This week I did some "bites". I had the "mortadella bignet" idea left over from "Friday Night Bites #10", it was another idea from Marc Vetri from his restaurant in Philadelphia. Dessert was something I have been wanting to do from our Chicago trip. We had a ricotta and chocolate chip filled sweet brioche as a dessert at "The Purple Pig". I wanted to use black truffle butter that I saw at Whole Foods somewhere and so I came up with an egg yolk ravioli to bath in the butter. The blue cheese souffle was something I printed off foodnetwork a few years ago and I came across it in my files so I thought I'd finally do that and maybe a salad would go nicely with it. That's it, too many courses is not needed as I am discovering.
Mortadella Bignet (meat donuts)
I started by making the mortadella mousse. I am calling it mousse but all I did was take some pistachios (a handful) and get them really ground up in the food processor, then about 3 big and thick slices of deli mortadella and get that really ground up with the nuts. Then I drizzled in some heavy cream just to make it more luscious and creamy. I put that into a piping bag and put it in the frig so it would be ready for later when it was time to fill the bignet's. For the bignet's I made a savory Choux Paste. Its just a basic recipe with out any sugar, but a little salt in it's place. Choux Paste is butter and flour and eggs basically, it's used to make chocolate eclairs and cream puffs. Then usually you would bake them and fill them but they showed Marc Vetri deep frying them so that's what I did. I put the choux paste into a piping bag and dropped round pieces into the oil and cooked them for 4-5 minutes. Once they come out of the oil I made a small hole in each one with a skewer and then piped in the mortadella mousse. It was fantastic! They were very hard to resist.
Blue Cheese Souffle with Crisp Greens and Toast
I decided to make a salad to go along with the souffle. The souffle was rich and very flavorful and the salad went perfectly with it, it really needs something crisp like a salad. The salad was arugula, red onion, thinly shaved celery cut on the bias and grape tomatoes. I made a dressing that included shallots, sherry vinegar, honey, Dijon mustard, salt and pepper and olive oil. The souffle only has 3 ounces of Roquefort cheese and it's the perfect amount, other wise it would be too over powering. The Cheese Souffle is an Ina Garden recipe from the foodnetwork. The toast was a nice loaf from Whole Foods bakery that had sprouted wheat and raisins.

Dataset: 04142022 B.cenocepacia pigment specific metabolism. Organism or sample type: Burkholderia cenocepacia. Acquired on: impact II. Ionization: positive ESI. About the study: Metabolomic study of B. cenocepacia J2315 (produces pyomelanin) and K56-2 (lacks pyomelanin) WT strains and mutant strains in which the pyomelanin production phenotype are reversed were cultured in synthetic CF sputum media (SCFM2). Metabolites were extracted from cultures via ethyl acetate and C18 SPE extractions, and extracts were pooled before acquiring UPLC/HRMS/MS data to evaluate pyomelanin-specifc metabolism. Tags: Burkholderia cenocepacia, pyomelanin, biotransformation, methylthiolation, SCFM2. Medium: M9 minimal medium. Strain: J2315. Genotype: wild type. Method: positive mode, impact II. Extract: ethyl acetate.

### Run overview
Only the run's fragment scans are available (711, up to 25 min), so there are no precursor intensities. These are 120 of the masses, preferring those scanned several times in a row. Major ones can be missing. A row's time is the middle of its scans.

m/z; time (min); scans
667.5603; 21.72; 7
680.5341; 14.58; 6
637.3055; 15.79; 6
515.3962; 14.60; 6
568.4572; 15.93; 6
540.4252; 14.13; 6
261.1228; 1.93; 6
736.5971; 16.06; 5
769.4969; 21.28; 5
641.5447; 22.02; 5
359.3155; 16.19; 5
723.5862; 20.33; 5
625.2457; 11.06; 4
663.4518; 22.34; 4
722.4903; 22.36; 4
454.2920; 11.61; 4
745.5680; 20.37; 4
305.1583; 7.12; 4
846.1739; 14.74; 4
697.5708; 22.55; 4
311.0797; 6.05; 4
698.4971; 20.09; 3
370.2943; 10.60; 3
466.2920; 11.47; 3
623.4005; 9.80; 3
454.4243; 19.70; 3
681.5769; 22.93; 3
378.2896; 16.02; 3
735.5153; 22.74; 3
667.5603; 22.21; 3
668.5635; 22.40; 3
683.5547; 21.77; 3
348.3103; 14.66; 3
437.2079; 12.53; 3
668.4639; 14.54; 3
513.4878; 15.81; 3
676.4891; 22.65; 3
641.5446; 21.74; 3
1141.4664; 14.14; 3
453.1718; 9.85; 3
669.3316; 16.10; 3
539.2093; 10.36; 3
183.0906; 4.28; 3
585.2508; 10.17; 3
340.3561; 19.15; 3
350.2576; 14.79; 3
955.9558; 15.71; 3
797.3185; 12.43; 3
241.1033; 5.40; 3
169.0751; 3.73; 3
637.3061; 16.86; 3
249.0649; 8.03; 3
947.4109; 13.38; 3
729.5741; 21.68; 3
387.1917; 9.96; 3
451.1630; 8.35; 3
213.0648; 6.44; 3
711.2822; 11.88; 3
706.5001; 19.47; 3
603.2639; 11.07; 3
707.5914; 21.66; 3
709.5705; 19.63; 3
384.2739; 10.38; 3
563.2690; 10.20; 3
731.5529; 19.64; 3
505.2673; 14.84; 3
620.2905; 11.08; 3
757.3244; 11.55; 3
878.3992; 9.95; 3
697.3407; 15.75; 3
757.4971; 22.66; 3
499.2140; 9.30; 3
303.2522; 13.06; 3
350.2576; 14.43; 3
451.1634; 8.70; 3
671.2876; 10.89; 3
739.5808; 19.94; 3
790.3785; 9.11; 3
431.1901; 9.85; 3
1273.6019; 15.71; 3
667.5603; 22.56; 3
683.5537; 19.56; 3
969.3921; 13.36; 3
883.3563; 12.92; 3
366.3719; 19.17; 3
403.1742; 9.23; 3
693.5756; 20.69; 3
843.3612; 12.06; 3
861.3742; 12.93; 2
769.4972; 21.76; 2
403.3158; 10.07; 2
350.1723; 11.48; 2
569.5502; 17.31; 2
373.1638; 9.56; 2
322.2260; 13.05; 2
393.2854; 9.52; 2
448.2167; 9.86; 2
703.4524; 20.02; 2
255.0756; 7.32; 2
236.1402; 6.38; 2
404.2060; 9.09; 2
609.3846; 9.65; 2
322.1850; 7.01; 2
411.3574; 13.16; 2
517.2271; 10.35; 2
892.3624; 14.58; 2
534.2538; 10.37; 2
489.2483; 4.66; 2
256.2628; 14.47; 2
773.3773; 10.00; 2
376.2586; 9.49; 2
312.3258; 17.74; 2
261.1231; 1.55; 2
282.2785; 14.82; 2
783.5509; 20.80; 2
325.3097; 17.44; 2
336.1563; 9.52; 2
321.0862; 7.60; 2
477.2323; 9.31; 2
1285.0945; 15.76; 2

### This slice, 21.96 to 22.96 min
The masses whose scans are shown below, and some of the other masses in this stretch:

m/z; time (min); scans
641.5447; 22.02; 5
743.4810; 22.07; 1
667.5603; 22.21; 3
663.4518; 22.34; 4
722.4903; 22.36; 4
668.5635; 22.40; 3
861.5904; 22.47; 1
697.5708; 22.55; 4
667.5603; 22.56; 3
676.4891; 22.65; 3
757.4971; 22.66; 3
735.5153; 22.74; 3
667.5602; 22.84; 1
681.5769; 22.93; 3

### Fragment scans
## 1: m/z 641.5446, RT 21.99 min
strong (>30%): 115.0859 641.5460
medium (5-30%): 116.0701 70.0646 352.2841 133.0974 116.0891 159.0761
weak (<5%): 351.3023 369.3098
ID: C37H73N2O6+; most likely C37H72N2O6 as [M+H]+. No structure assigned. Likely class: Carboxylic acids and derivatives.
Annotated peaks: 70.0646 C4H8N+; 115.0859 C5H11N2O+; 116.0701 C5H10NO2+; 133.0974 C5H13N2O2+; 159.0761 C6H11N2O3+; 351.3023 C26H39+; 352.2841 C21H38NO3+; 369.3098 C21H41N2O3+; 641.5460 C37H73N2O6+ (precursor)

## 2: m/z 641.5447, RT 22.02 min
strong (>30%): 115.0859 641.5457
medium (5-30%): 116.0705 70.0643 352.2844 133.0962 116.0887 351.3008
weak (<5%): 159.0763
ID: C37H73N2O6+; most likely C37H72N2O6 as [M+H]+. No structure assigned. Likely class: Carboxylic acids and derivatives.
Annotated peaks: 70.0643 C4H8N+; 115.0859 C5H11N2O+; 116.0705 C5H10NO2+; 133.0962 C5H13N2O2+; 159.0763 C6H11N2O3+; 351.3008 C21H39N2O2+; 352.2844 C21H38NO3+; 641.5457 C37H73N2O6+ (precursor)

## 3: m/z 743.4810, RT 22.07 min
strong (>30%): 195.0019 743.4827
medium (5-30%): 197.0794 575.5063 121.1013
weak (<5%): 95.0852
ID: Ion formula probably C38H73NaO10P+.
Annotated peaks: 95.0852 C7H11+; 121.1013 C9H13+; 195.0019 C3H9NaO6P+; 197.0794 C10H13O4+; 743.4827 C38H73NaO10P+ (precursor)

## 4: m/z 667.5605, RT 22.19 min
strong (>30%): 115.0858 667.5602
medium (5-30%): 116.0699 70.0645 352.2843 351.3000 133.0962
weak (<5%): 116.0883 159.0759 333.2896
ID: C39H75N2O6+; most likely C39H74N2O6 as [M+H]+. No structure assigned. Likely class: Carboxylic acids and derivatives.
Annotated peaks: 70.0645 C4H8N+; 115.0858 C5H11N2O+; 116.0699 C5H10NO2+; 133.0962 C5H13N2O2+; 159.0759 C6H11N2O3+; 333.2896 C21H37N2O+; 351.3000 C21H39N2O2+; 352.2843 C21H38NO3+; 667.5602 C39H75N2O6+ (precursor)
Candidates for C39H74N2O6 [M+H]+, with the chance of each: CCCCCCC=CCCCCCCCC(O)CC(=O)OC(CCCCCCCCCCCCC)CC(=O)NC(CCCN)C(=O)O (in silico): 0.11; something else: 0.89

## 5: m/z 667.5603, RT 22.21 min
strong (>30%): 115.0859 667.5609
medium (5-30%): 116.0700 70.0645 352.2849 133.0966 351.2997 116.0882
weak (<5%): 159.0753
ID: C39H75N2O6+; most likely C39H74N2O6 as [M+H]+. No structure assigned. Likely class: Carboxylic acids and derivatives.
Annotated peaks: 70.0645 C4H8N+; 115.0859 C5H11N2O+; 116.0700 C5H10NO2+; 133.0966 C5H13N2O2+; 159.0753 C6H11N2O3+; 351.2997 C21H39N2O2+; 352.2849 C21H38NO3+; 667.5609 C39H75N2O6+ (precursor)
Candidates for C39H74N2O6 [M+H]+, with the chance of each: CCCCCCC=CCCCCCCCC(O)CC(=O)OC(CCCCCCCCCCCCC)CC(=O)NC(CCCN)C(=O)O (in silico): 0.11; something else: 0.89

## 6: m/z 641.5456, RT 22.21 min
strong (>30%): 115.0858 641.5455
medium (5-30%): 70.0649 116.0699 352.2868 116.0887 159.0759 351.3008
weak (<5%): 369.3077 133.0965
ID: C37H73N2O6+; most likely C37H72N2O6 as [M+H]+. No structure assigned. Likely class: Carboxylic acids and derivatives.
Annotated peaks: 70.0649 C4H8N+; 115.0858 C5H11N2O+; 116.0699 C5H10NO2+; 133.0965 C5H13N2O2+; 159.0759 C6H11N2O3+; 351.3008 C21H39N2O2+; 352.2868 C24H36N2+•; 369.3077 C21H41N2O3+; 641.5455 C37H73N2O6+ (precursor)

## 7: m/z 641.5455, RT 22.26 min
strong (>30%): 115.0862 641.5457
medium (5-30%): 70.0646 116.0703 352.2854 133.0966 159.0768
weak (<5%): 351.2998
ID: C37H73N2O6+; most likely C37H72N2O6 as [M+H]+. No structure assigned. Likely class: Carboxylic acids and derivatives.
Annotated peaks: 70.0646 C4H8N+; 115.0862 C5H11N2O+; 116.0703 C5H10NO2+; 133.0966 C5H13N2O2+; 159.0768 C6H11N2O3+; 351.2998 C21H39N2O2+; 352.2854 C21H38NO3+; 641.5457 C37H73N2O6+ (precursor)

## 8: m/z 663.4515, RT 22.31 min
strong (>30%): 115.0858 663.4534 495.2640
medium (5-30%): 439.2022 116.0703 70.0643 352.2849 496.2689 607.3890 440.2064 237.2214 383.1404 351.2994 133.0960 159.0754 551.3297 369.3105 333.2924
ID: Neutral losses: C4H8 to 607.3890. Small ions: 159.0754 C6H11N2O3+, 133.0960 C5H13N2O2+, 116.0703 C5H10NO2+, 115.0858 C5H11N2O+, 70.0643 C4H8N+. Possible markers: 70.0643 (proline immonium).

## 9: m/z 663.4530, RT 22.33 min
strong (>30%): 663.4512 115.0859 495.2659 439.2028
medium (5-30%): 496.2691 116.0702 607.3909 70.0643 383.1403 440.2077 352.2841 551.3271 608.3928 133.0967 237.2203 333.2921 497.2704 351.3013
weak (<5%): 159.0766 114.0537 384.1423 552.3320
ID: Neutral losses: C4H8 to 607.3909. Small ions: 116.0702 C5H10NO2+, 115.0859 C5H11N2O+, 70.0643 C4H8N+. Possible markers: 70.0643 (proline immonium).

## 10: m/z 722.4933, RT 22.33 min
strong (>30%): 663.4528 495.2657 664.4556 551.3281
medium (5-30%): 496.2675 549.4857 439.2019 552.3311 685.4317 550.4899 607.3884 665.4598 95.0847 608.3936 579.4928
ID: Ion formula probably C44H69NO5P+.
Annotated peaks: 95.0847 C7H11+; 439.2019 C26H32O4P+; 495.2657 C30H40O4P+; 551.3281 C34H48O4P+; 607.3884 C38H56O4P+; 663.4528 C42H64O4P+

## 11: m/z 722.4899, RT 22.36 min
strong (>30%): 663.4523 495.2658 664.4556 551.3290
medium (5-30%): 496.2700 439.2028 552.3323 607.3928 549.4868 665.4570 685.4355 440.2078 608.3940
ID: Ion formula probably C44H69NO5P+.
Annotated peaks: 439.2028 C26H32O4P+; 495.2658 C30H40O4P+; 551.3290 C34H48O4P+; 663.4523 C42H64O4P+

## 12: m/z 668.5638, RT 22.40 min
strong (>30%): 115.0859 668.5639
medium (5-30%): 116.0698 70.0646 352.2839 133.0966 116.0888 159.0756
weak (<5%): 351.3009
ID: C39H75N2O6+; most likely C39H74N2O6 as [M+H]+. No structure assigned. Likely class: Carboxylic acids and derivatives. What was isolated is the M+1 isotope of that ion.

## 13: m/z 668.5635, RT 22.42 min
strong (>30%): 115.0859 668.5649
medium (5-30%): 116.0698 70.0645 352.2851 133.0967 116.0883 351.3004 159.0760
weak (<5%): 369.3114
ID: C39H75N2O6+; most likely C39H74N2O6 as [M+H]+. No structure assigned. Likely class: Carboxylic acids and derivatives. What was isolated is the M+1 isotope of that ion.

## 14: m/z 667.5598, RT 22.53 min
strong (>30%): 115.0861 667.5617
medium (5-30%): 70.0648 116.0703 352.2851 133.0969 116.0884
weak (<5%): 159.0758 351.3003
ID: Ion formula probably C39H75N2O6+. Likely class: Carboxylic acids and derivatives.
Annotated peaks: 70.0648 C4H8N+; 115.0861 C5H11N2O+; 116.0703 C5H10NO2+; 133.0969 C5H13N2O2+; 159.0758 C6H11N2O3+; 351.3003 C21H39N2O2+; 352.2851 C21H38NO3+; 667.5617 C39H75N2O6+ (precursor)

Egg Yolk Ravioli with Black Truffle Butter
I saw someone do this before, with the "mashed potato bed" and then place an egg yolk in the bed. I thought of it when I was coming up with this idea. I just made mashed potato and added in some chives, parsley, butter, Parmesan cheese, salt and pepper. The pasta dough itself is mostly egg yolk with a little of the whites, all purpose flour, olive oil, salt and pepper and I rolled it out fairly thin. Instead of boiling the ravioli (very delicate with the egg yolk) I decided to take a skillet and put in about 1/2 inch of water with a few tablespoons of the black truffle butter (bought at Whole Foods in the cheese department). I brought the water and butter to a simmer and added in the ravioli. Cover the skillet and allow the ravioli to cook and steam for about 2-3 minutes only. Remove the lid and let the water evaporate a little bit and the truffle butter to coat the ravioli adding another pat of butter at the end. I also added right at the end some pre-cooked panchetta pieces and the dark green parts of a scallion sliced thinly. It was a nice dish.
The next day I fried up the two left over ravioli in olive oil until it was completely heated through and the pasta browned up a little crispy, and some toast on the side for a perfect breakfast. Believe it or not the yolk was still perfectly runny.
I followed an easy recipe for brioche in the Jacques and Julia cookbook, Jacques makes it in the food processor. His was for a savory dish with sausage stuffed in the center but I was doing this sweet version so I added a couple tsp of sugar. After letting it sit overnight in the refrigerator to rise slowly I mixed together the filling which was ricotta cheese, confectioners sugar, vanilla, a tiny bit of whipped heavy cream just to make it creamier and bittersweet chocolate. I rolled out the dough and cut rounds out of the dough. I filled the centers of the dough rounds with as much filling as I could and completely enclosed them, and then placed them into a cupcake pan (which is what it looked like they did at the "Purple Pig" restaurant; above). It was tasty right from the oven but it wasn't the same as the restaurant. The one at the restaurant had a lot of filling and the chocolate was melted and it looked completely enclosed. Mine, I don't know where the filling went, it seems like the cheese became one with the brioche and the filling wasn't there. Like I said it was tasty but I wouldn't make them again, I'll just have to go back to Chicago and get one there!